What makes someone a “Bae”? When considering the next installment of Baes With Kicks, the characteristics I landed on were quite simple: consciously cool, utterly adorable and keen on personal flare — qualities not necessarily tied to gender but to creative energy. With Andy Martinez trailblazing a new era for hybrid footwear design, I knew that that same “Bae” persona was evoked directly through his one-of-a-kind artistry.
Raised in the rich Latin culture of Manhattan’s Washington Heights, Andy Martinez is the viral footwear artist taking over Instagram feeds and New York City pavements. Most known for his “&e Boot”, a remixed Air Force 1 paired with the upper shaft of a traditional cowboy boot, the 32-year-old has cemented himself as the sneaker community’s most auspicious artist, grabbing the attention of celebrities like Kali Uchis and the Nike brand itself.
Keep reading on for our exclusive interview with Martinez. In other sneaker news, check out Jacquemus and Nike’s Air Force 1 collaboration.
Name: Andy Martinez
City: Manhattan, New York
How many pairs of sneakers do you own? 70+
Roughly how many pairs of sneakers have you created?
Including my past projects, at least 300 by hand
What are your top three favorite sneaker silhouettes?
Diet Butcher Slim Skin High Cut Sneaker, Air Jordan 16 “Cherrywood” and Larry Johnson Converse “Con 2”
Tell us about your upbringing. What sparked your interest in footwear? I was born and raised in New York City, Washington Heights to be exact but I always say that you can find me anywhere between 72nd Street and 181st Street or the “1” line. And speaking of the 1 line, the 1 line actually was the first place that sparked my interest in footwear because, before the internet, you would make “shoe contact” before eye contact on the train. So, you would know what Jordans and Nikes were in style based on what all the kids were wearing on their commune to school.
How does your culture influence your creative process?
It plays a big factor in my creative process. If you were to see my cowboy boot for the first time, you wouldn’t assume that this came from someone from Uptown, a Dominican at that. You would think that this was crafted by like a quirky white dude from Texas or a really fashionable Japanese guy. But when you see the real creator, it doesn’t necessarily match. So, long story short, just how Dominicans are so diverse in culture, I’m trying to bring that into footwear.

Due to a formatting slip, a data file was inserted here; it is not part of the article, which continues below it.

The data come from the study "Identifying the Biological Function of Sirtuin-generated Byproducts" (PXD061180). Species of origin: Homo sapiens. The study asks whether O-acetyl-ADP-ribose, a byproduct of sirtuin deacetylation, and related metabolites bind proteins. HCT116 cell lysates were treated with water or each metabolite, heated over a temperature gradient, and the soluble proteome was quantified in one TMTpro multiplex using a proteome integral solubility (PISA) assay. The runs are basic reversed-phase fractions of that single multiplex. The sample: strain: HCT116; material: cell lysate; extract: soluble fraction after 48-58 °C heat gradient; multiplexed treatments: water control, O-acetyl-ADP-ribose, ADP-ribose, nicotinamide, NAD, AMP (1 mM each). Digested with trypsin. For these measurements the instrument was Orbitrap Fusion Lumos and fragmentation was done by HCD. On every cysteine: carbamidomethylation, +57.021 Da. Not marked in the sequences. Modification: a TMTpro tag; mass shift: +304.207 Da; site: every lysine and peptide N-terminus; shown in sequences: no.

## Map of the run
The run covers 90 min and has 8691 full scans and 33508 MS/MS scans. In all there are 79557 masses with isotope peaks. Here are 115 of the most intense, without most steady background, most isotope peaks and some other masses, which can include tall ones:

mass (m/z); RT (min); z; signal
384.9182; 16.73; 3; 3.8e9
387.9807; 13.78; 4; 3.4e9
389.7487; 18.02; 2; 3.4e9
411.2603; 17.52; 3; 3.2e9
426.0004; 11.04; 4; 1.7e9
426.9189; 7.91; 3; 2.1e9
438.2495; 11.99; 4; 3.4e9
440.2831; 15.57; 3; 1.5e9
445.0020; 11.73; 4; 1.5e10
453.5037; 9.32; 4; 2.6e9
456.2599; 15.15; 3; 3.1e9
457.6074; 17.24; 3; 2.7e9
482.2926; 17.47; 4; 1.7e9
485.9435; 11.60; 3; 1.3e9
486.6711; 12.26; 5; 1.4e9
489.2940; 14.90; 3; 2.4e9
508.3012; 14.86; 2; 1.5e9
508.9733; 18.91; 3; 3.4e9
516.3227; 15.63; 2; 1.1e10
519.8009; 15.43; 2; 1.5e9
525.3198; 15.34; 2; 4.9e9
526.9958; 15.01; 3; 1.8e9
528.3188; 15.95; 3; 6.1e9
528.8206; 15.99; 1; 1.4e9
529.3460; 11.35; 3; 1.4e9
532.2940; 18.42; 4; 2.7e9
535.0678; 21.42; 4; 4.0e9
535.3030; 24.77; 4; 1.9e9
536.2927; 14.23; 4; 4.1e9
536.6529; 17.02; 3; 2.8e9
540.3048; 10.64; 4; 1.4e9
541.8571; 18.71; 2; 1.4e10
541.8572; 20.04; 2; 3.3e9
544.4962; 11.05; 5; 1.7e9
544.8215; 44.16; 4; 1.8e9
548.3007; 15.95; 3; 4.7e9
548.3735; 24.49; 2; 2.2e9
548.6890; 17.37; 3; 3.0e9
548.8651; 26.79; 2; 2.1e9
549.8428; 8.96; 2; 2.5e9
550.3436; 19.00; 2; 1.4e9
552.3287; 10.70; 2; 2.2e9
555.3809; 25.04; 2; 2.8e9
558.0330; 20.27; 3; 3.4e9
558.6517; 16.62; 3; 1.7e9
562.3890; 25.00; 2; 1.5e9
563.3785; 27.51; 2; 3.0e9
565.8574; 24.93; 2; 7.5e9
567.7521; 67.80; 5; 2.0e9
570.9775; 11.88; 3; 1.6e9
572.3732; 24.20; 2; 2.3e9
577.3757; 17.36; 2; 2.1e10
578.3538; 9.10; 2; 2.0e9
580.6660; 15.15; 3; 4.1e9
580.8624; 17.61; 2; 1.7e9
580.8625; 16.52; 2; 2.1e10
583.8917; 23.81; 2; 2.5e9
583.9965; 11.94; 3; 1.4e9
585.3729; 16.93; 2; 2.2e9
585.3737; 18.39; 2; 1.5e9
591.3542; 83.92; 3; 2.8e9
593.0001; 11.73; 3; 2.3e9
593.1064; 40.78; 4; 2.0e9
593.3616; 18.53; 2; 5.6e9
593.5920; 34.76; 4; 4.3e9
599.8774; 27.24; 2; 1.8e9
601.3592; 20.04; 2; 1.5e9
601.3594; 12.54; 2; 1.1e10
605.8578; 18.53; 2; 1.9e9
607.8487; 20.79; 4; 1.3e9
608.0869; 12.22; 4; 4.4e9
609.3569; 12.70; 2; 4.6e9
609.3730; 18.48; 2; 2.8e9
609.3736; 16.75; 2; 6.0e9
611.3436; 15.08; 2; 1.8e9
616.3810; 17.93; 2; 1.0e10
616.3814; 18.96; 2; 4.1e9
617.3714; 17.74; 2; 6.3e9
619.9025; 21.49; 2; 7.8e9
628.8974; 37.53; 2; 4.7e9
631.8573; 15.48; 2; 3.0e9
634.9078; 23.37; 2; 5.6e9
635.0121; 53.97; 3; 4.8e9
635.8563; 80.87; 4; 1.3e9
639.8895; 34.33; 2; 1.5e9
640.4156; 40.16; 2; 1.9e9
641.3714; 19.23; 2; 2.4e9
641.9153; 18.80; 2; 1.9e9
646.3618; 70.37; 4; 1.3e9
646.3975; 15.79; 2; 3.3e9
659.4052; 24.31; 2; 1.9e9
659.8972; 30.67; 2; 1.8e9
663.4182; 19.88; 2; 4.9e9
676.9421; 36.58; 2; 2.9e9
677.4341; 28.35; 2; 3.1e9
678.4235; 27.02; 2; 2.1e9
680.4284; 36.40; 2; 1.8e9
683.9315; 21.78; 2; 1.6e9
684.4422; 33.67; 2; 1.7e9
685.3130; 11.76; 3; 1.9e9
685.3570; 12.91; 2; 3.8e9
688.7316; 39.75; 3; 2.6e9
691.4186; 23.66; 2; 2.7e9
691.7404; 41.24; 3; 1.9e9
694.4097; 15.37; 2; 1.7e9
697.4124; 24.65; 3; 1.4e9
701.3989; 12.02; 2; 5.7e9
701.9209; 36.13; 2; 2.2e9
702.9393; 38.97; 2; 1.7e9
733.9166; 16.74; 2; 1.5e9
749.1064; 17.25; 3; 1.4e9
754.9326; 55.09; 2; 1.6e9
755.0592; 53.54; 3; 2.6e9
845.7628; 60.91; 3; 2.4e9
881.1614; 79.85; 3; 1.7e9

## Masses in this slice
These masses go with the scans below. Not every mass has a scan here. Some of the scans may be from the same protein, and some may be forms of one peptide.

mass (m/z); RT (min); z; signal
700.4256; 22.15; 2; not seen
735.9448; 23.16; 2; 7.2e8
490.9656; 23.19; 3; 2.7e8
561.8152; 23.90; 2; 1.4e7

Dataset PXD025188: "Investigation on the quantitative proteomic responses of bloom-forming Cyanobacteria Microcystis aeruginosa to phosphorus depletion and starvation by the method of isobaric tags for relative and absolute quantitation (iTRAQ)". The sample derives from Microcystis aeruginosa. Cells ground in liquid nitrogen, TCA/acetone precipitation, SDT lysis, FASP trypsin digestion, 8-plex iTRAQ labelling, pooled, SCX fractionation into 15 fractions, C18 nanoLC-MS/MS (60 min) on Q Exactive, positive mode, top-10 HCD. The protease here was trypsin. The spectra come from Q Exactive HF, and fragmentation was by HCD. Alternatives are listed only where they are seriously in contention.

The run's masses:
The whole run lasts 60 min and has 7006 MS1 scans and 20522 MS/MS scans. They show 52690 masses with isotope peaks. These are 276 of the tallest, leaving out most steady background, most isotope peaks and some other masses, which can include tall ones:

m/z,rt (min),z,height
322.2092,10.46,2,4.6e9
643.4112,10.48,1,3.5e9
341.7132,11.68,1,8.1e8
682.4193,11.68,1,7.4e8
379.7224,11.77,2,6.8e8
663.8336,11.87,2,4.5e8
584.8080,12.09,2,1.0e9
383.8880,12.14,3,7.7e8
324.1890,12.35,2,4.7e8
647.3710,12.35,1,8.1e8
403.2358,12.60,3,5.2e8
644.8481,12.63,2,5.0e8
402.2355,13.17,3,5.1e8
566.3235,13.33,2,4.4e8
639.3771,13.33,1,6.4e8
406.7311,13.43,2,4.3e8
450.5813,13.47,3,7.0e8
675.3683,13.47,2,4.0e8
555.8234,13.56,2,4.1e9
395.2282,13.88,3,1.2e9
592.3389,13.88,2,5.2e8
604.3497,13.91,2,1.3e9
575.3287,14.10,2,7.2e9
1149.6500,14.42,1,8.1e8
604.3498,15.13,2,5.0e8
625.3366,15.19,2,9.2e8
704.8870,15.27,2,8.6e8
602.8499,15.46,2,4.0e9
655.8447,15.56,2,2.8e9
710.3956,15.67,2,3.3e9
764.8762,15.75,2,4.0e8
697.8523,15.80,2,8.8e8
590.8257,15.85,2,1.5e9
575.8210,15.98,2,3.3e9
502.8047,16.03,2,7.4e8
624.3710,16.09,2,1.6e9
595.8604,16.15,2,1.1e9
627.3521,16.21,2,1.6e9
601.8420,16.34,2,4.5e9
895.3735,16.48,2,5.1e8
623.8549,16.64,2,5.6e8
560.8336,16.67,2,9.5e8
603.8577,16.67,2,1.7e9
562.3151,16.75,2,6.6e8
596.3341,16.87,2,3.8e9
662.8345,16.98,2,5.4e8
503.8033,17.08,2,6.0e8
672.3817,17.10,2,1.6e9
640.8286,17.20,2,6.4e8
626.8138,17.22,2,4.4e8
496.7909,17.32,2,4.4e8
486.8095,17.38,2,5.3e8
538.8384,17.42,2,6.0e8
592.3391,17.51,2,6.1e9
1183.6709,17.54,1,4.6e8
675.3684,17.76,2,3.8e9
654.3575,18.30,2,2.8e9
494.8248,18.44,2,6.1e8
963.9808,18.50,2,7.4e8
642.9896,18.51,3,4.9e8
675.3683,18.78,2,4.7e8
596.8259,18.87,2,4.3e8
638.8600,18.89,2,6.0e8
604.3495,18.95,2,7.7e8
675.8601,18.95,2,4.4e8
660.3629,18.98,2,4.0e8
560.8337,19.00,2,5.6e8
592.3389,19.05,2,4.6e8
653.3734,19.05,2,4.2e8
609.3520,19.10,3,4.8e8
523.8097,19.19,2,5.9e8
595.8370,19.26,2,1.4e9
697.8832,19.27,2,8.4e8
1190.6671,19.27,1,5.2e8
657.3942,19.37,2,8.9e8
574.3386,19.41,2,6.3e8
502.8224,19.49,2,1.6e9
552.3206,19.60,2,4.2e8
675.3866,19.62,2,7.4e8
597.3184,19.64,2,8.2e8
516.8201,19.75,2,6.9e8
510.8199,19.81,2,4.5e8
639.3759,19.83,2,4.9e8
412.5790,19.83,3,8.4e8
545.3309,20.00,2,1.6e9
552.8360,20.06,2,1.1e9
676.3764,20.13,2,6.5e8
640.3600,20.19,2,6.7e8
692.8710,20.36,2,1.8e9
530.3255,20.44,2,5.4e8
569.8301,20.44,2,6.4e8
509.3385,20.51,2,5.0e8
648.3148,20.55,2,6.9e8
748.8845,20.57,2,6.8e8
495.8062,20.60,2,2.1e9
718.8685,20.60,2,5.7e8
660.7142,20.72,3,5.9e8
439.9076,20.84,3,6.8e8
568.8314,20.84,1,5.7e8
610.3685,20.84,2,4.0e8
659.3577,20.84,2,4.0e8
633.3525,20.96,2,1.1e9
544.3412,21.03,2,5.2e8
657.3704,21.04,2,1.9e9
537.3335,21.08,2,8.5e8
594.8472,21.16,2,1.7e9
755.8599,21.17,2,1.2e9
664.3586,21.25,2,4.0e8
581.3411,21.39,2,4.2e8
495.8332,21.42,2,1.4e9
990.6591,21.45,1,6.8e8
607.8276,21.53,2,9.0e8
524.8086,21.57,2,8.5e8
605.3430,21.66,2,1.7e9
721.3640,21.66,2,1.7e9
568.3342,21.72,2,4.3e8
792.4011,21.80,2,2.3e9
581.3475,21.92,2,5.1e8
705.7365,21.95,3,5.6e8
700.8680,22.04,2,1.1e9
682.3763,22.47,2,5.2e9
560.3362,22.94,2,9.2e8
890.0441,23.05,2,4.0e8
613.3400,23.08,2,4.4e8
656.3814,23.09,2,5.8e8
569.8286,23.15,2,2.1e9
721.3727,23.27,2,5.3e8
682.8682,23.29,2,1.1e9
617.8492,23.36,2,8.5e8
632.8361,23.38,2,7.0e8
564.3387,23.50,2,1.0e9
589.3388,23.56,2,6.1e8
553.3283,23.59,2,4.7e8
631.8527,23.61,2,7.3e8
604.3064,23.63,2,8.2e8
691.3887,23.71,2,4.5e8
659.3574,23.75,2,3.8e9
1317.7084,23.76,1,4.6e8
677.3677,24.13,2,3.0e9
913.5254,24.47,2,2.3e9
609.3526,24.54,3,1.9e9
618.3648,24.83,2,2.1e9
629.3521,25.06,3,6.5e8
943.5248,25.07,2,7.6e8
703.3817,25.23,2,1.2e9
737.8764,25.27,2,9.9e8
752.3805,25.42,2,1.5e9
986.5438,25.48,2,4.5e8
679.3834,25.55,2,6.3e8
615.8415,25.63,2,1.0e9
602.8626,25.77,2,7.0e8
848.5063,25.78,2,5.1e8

Have you ever experienced creative burnout?
That’s a very great question because, yes. The reason why I began doing conceptual sneaker designs was because I was burnt out from my original passion which was cartooning and illustration. I went to college for 2D animation but decided to give that a pause. Based on the critiques I was getting, I wasn’t going to last too long in art school so I jumped into film and video just for the security of a job. When that interest burnt out, I went back to my first passion which was being on the 1 train, looking at shoes and taking my film and video skills of storytelling and bringing that into footwear.
Who are some people you look up to for inspiration?
Musicians but the overall genre I always come back to is hip-hop because it’s a mix of everything. It’s educational because you can look up a sample and now your palette in music is that much more diverse.
Are you keeping the &e Boot exclusive to Nike products?
If I were to translate design in a self-portrait, I believe the Air Force 1 looks more like me, you know what I mean? It’s like a two line poem: A cowboy boot and an Air Force 1. You mash it together and it has a new narrative. That new narrative is the &e Boot. In the beginning, I wanted to keep it exclusively to Nike products. That was in 2021. But now, so many creatives have caught on to the &e Boot concept and made their own on Crocs, other Air Forces and even on a Chuck Taylor.
The &e Boot is becoming bigger than I planned, which was originally a shoe made just for me. Now it’s for the world. But most importantly, it’s a design language that everyone wants to learn how to speak. A language where humor and elegance are celebrated seamlessly.
So, as my narrative grows, or if there’s another story to tell, the product will be created with another brand.
What does your dream product look like?
I feel like I’m doing it right now. These are my dream product. These are things you can’t find in the store, you know? So, the &e Boot or anything else I develop that has that design language.
If you could collaborate with anyone, who would it be?
No one in mind. It just has to be fun and make sense. For instance, my most recent collaboration was with this store from around my way called “West NYC”. Just the name alone screams an &e collaboration. We did a one day event displaying a full size run (size 7-13) of the &e Boot. Having my boots on display was like a glitch in the matrix. Seeing pedestrians walk by and double take at the window like “Wait is this a real shoe?” Any collaboration that evokes that feeling those pedestrians felt
I don’t think any retail stores in NY would even allow me to do what I did at West. Most retailers in NY play the cool card a little too hard… like turn the AC down fam, I’m trying to shop.